Andrew ELEFANTY The Royal Children's Hospital, Australia "Modelling human haematopoietic development in vitro with pluripotent stem cells"
ABSTRACT Human blood development occurs in several waves at different embryonic sites, regulated by time sensitive, complex signaling networks. To recapitulate haematopoiesis in vitro, we have differentiated human pluripotent stem cells (hPSCs) using protocols that can generate extra embryonic (yolk-sac like) or intra embryonic (AGM-like) progeny. Single cell RNA-sequencing of differentiated cultures enabled us to study the relationships between mesoderm derived endothelial progenitors, blood cells and stromal elements. Transcriptomic analysis revealed extensive heterogeneity of early haematopoietic and endothelial cells. Comparing the hPSC-derived blood and endothelium cells with datasets of early human blood development, we found a high degree of similarity between in vivo and in vitro generated venous and arterial endothelial cells as well as hematopoietic stem and progenitor cells. Some points of difference between the transcriptional profiles of hPSC-derived and human embryonic haematopoiesis were also identified, providing clues how to further improve differentiation protocols.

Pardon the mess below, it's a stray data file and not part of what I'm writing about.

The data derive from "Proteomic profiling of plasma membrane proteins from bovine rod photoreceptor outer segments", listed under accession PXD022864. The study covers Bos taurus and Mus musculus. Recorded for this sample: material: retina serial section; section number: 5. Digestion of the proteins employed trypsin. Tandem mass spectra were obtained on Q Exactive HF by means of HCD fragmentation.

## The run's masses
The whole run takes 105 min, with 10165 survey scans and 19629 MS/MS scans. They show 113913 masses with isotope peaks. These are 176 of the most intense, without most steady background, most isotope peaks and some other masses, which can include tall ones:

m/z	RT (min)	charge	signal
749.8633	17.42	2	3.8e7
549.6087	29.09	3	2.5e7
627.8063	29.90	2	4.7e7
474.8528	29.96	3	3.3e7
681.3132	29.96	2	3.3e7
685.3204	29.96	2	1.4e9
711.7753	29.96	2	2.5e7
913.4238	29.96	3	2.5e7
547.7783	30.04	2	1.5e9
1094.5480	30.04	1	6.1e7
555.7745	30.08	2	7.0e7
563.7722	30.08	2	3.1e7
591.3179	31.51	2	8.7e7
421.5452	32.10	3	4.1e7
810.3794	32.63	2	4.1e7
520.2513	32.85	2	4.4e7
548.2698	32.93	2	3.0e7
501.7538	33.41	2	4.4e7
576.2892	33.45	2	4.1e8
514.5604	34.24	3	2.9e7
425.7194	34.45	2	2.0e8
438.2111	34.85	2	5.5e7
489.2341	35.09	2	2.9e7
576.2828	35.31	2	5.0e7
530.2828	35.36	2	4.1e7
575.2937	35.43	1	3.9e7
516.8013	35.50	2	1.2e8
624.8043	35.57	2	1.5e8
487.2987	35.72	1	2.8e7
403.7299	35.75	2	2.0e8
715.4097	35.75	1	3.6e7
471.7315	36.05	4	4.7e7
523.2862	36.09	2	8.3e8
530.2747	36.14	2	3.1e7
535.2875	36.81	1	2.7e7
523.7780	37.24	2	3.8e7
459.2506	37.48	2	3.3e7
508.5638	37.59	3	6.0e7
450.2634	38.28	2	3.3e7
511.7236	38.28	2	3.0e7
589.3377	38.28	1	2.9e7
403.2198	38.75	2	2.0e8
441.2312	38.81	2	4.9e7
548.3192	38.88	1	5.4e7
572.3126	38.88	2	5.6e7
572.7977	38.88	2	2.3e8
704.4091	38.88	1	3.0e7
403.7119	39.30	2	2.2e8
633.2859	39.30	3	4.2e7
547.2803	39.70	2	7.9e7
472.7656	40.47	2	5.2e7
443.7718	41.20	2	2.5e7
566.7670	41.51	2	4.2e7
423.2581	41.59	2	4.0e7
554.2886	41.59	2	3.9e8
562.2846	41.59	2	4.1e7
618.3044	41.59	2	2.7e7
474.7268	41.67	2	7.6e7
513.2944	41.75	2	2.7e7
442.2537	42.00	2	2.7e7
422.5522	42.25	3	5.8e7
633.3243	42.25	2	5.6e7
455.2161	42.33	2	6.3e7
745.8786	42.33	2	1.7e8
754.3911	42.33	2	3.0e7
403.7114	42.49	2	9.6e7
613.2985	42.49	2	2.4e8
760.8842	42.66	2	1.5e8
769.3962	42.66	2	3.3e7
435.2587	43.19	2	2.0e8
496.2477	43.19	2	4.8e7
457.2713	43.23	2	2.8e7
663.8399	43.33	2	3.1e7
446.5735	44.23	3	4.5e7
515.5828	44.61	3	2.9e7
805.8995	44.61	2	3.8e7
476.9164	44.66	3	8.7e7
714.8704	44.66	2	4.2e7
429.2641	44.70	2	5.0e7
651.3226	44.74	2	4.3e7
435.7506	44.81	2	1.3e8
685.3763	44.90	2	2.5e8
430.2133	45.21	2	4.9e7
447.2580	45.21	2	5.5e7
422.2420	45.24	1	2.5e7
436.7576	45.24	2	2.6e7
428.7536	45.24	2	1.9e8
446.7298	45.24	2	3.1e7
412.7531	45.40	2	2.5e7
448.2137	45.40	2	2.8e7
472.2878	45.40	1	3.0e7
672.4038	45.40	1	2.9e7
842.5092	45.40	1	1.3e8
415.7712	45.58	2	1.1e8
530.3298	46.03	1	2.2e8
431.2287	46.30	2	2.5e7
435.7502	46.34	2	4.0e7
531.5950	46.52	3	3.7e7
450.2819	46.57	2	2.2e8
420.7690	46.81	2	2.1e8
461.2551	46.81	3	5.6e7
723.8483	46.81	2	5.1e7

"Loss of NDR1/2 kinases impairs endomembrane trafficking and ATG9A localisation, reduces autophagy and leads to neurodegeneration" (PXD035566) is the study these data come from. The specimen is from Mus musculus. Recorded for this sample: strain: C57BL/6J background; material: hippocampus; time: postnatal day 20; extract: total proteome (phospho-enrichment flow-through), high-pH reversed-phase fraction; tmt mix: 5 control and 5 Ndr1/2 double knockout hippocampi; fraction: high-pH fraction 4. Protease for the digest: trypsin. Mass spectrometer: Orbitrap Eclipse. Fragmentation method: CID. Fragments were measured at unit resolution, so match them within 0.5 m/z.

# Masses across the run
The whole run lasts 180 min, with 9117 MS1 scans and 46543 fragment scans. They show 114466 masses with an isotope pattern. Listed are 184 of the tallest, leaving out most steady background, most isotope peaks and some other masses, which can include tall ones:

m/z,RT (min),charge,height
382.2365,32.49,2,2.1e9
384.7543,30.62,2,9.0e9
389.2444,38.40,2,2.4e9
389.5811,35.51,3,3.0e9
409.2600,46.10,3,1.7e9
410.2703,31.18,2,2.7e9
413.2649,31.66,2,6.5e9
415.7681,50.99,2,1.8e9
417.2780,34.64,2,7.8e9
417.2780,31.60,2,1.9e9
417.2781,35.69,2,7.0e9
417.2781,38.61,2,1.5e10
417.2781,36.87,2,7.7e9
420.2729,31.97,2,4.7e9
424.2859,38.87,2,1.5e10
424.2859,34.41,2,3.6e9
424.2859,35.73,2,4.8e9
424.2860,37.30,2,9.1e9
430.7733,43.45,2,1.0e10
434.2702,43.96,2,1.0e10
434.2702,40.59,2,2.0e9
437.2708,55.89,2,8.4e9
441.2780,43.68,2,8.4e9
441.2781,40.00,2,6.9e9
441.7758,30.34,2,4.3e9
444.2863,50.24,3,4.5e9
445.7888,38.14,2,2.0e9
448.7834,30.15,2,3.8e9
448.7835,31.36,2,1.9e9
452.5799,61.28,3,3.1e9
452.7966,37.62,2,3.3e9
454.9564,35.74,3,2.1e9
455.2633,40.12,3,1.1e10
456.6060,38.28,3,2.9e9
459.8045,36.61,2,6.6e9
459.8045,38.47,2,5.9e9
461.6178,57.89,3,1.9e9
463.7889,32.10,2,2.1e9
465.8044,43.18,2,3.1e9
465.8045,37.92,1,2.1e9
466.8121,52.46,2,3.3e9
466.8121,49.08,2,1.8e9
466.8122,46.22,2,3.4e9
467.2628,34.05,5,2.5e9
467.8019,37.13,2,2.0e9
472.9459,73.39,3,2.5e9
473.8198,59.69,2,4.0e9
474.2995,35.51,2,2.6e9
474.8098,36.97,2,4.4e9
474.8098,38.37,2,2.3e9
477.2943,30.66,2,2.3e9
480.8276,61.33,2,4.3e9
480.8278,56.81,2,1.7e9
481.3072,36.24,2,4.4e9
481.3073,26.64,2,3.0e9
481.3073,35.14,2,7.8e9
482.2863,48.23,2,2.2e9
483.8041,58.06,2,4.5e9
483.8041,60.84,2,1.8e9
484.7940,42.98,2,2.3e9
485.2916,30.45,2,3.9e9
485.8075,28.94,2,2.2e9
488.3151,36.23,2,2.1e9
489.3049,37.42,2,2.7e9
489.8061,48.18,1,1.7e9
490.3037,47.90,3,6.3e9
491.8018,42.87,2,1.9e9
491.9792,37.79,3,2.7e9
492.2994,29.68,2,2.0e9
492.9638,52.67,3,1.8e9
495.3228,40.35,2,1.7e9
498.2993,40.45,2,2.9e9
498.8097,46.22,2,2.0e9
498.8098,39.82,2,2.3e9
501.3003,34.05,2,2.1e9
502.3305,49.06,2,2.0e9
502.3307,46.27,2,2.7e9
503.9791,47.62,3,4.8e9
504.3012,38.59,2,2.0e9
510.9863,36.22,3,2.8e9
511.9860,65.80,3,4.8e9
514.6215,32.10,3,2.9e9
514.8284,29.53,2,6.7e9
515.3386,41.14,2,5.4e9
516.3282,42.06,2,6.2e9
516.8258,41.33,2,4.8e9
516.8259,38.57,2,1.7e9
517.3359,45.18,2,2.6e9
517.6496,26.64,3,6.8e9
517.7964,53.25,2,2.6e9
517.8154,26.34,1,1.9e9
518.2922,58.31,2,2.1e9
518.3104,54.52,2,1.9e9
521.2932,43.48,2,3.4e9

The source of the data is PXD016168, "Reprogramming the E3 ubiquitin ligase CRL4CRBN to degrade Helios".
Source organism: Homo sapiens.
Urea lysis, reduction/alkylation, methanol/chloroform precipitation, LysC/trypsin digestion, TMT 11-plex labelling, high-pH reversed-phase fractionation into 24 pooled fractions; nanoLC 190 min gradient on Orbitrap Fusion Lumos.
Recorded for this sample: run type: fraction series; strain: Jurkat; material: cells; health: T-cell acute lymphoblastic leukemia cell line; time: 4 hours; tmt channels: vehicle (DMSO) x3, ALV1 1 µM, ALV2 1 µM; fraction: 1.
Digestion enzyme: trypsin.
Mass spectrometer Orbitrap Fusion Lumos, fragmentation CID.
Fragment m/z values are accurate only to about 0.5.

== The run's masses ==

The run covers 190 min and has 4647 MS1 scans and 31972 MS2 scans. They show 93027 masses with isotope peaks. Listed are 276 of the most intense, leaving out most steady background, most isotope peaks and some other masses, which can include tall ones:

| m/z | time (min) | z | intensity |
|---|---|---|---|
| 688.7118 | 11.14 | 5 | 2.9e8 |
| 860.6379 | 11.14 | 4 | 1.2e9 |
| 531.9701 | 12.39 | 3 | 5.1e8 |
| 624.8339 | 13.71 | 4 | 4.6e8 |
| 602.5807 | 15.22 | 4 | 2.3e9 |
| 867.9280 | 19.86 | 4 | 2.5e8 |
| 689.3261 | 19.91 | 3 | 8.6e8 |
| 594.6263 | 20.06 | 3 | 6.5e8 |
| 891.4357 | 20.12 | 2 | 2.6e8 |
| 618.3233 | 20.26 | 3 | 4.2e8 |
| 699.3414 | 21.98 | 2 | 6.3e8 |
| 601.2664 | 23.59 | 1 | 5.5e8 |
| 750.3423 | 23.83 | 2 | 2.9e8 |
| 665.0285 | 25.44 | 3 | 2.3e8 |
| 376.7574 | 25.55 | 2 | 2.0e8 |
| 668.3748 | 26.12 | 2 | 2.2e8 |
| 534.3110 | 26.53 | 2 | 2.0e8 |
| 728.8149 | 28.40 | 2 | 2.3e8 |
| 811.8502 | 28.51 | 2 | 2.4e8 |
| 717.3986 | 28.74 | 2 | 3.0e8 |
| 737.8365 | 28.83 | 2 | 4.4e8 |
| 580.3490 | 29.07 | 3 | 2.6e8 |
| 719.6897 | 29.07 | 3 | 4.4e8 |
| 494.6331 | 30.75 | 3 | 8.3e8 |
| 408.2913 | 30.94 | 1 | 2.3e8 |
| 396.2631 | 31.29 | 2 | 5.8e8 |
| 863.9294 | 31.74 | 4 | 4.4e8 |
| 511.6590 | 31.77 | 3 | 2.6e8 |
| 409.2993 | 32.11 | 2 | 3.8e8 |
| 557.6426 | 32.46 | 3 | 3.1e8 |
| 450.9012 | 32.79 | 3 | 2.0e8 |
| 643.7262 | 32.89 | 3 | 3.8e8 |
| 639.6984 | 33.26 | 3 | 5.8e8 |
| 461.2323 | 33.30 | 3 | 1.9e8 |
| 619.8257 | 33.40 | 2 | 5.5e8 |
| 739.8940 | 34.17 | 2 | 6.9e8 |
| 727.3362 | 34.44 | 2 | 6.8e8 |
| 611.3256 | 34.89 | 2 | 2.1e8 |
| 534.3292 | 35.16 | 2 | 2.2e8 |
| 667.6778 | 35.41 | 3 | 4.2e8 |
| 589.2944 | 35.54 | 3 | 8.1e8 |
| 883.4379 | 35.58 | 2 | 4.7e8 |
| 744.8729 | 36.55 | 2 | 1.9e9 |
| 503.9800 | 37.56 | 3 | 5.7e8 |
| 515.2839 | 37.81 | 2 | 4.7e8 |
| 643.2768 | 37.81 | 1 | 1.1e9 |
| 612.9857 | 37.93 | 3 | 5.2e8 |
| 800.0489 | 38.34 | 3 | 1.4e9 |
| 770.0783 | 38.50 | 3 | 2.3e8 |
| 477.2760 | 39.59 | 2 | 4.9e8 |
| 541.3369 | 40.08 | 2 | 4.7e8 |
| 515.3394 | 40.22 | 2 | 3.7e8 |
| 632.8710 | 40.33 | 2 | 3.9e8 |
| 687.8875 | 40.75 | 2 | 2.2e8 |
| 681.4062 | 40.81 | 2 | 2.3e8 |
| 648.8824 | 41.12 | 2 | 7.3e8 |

BIO Andrew Elefanty's laboratory has focused on the differentiation of pluripotent stem cells for many years, working with mouse and then with human PSC since 2002. His main focus has been on the differentiation of PSC towards blood cell lineages. Together with his long term collaborators Elizabeth Ng and Ed Stanley, his goal is to generate cells for transplantation and to model blood diseases in vitro.